Must be that meditation has altered my perspective. Indeed, silence has become an positive presence rather than an absence of sound. I have an adverse reaction if in any gathering a speaker says we will now pause for a moment of silence and snaps it off at 30 seconds. I feel short changed. I actively need silence.
This is a wish for stillness to cover more than the noise of the city – the cacophony of construction, the urgent high-pitched scream of police and fire vehicles. It’s also a desire for inner stillness rather than the noise the mind makes reliving the past, imagining the future, or solving problems. In some cases the mind’s noise can be the clamor of indecision and warring mental states.
A week ago Sunday I chose to skip the UU church service. I did not stay away to protest the return to the pulpit of the interim minister accused of misconduct. Rather I chose in favor of inner silence. I chose to avoid a familiar inner conflict. It’s a lot like the conflict I experience when approaching a car wreck pulled off to the side of the freeway. As I see the flashing warning lights ahead, I am torn between minding my own business out of respect for the pain and suffering of others and gawking to feed my curiosity. Often, gawking prevails.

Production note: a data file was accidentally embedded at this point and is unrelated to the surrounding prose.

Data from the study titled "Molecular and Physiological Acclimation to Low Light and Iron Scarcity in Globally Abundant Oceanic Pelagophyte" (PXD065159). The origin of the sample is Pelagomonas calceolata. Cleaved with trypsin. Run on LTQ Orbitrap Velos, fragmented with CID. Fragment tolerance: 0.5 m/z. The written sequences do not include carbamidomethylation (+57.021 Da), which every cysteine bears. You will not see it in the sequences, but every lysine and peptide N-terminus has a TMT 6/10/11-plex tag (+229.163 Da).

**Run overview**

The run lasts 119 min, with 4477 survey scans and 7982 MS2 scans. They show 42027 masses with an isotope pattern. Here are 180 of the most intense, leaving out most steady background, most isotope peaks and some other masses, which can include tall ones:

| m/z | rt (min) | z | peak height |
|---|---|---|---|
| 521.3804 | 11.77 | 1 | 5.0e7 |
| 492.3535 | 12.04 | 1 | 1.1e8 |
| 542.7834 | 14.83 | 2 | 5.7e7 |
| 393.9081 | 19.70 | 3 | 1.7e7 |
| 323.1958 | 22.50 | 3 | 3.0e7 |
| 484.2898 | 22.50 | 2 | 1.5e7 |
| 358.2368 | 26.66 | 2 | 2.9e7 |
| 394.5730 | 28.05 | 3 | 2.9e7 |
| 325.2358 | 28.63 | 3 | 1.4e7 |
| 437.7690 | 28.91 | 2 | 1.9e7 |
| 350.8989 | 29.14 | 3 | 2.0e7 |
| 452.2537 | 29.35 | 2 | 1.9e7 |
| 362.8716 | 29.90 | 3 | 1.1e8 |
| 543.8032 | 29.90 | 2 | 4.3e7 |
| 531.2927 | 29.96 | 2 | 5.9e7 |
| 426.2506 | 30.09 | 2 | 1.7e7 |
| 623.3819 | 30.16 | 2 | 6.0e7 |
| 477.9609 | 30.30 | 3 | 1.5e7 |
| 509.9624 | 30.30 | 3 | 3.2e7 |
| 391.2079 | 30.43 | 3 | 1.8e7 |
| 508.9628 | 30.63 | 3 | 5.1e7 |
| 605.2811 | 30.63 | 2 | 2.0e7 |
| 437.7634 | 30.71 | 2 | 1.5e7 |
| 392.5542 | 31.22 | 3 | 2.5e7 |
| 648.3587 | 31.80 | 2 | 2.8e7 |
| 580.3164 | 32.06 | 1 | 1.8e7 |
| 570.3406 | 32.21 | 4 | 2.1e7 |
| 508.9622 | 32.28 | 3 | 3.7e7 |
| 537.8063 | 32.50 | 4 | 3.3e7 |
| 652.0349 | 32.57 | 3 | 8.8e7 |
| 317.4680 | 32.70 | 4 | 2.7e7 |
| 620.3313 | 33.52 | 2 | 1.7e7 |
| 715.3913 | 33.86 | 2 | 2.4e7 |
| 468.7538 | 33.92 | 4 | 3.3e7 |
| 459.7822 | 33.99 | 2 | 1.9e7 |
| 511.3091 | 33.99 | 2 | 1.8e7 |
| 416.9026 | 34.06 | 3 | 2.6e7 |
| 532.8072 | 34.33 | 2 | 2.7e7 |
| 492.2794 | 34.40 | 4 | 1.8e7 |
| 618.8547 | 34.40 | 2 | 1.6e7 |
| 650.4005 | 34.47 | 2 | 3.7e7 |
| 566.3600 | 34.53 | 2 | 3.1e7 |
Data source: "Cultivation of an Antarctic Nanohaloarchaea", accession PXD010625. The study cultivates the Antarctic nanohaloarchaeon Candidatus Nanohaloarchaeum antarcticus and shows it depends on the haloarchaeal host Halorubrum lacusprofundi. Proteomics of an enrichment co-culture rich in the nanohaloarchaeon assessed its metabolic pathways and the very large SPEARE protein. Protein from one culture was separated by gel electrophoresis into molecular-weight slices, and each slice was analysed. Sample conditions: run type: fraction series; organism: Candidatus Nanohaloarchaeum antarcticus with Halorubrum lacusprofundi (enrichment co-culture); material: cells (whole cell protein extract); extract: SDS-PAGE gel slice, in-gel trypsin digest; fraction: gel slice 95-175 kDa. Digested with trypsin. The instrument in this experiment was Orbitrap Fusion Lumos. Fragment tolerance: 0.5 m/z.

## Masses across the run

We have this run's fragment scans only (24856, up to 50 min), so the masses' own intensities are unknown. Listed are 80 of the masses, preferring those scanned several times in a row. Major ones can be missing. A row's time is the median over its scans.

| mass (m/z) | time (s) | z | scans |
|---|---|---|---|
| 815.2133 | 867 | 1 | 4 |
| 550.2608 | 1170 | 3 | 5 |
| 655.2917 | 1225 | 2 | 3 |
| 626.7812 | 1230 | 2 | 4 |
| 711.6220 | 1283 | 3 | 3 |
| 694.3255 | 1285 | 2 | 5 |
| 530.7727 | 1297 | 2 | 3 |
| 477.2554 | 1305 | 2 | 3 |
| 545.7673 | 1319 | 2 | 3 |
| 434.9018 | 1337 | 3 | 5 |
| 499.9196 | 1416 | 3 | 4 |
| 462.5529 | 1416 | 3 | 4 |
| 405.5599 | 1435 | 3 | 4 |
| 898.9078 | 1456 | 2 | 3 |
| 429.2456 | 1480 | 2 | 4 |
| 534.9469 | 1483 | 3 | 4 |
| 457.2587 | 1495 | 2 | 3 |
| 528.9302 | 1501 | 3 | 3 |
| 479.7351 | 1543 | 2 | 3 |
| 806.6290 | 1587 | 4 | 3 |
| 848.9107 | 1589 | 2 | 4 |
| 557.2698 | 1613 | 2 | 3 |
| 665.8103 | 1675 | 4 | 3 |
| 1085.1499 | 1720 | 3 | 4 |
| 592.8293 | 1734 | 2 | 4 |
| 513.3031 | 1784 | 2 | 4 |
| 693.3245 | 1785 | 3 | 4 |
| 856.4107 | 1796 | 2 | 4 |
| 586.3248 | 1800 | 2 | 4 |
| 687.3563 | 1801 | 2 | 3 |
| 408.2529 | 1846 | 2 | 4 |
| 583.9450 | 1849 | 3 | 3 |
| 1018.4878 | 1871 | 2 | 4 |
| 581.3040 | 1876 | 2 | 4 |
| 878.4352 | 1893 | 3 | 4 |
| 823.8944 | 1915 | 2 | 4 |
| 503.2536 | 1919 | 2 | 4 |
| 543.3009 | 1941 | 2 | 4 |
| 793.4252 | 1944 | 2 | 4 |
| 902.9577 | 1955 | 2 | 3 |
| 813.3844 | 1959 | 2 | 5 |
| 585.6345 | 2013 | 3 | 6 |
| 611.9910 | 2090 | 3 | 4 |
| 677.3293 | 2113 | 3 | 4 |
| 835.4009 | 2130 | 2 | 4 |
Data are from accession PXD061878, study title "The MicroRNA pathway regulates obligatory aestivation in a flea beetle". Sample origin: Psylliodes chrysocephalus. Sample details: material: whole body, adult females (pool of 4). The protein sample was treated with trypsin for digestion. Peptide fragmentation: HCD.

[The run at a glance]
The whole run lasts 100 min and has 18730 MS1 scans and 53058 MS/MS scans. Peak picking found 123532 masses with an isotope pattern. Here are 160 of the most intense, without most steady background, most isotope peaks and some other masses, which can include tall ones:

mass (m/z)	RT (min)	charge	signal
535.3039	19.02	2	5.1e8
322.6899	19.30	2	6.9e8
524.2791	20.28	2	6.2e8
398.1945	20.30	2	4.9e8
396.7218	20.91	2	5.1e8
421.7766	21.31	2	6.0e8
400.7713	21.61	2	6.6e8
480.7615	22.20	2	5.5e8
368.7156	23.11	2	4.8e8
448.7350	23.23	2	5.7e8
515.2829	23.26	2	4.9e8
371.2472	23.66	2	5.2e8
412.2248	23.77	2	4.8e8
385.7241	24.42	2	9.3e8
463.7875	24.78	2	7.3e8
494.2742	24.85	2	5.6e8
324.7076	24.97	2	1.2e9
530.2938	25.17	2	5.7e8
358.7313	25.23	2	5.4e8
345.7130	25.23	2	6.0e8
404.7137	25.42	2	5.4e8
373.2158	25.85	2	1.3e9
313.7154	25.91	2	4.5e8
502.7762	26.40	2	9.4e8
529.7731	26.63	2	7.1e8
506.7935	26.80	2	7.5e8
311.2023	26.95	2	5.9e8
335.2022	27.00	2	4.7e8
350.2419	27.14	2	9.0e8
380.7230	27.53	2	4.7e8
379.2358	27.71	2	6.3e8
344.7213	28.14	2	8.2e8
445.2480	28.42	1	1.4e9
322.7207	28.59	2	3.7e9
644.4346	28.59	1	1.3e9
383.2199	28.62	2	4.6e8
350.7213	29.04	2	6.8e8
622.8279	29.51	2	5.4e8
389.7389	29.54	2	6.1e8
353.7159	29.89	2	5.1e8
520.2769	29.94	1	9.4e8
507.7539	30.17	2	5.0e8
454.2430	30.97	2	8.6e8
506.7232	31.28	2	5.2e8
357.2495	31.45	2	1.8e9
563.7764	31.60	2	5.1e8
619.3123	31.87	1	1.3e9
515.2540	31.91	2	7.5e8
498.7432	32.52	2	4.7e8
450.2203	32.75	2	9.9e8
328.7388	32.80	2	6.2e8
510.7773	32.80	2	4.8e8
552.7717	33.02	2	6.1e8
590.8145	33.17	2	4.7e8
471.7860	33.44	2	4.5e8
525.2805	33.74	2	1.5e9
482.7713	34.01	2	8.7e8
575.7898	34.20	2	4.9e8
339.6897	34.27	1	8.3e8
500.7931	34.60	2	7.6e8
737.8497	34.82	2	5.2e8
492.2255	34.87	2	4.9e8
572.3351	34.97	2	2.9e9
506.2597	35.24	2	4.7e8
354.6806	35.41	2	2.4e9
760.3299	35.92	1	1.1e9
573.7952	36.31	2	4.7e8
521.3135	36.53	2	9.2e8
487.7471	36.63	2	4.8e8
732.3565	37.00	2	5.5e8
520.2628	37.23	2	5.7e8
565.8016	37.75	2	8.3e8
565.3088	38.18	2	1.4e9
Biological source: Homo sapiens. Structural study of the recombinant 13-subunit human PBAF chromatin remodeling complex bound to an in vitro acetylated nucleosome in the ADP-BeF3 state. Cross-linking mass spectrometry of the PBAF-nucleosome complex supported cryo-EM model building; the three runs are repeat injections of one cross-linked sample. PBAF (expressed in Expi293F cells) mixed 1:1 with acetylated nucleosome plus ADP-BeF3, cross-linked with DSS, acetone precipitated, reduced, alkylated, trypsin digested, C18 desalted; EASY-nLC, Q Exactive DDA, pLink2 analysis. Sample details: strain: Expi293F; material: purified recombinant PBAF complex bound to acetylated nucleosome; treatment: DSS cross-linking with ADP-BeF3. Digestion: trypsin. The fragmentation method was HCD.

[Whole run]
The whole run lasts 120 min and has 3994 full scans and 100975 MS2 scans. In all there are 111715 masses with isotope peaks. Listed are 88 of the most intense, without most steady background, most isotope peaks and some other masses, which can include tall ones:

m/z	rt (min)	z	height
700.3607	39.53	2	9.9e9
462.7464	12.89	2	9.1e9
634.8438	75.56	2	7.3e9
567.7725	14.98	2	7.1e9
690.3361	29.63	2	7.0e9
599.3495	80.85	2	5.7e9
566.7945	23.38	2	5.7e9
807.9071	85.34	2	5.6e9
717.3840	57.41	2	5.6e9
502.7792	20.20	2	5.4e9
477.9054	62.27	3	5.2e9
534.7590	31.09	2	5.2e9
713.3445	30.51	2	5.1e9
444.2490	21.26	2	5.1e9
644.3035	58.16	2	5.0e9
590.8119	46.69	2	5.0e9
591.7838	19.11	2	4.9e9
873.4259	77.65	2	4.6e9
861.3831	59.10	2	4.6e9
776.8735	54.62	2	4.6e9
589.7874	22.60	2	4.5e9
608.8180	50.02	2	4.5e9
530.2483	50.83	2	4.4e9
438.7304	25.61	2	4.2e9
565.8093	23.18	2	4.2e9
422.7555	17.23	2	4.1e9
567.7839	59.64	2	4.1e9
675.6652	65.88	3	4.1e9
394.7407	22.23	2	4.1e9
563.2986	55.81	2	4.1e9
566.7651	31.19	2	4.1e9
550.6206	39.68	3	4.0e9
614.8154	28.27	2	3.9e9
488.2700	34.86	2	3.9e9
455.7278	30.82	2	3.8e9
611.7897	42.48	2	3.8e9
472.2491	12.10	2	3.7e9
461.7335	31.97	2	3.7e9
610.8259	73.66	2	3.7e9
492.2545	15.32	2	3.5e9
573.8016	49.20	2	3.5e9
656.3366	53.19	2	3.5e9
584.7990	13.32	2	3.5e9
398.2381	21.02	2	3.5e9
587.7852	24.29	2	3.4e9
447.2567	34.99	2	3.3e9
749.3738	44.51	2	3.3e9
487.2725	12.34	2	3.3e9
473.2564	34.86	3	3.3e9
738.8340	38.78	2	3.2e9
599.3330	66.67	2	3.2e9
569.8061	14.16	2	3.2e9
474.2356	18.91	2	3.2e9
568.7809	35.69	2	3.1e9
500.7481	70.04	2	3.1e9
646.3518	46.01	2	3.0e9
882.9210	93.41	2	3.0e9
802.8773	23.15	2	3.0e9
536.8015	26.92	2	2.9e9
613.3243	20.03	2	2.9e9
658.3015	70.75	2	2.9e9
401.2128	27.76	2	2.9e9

Possibly gawking is no grave offense; certainly curiosity has merit, but conflicting arguments get set in motion as to the purposes served by investing in a disaster where I can't ameliorate suffering. In the case of the car wreck, the skillful response is to drive carefully and offer compassion. As for the church service, the skillful response is to cause no harm, to myself and to others.
Staying away from the service was in the spirit of choosing which wolf to feed as related in a Cherokee Legend wherein an old Grandfather tells his hurt and angry grandson the story of two wolves. He says to the boy that in the past he also felt a great hatred for those that had taken so much with no sorrow for what they did. But hate wears you down, and does not hurt your enemy. It is like taking poison and wishing your enemy would die. He said he had struggled with those feelings many times.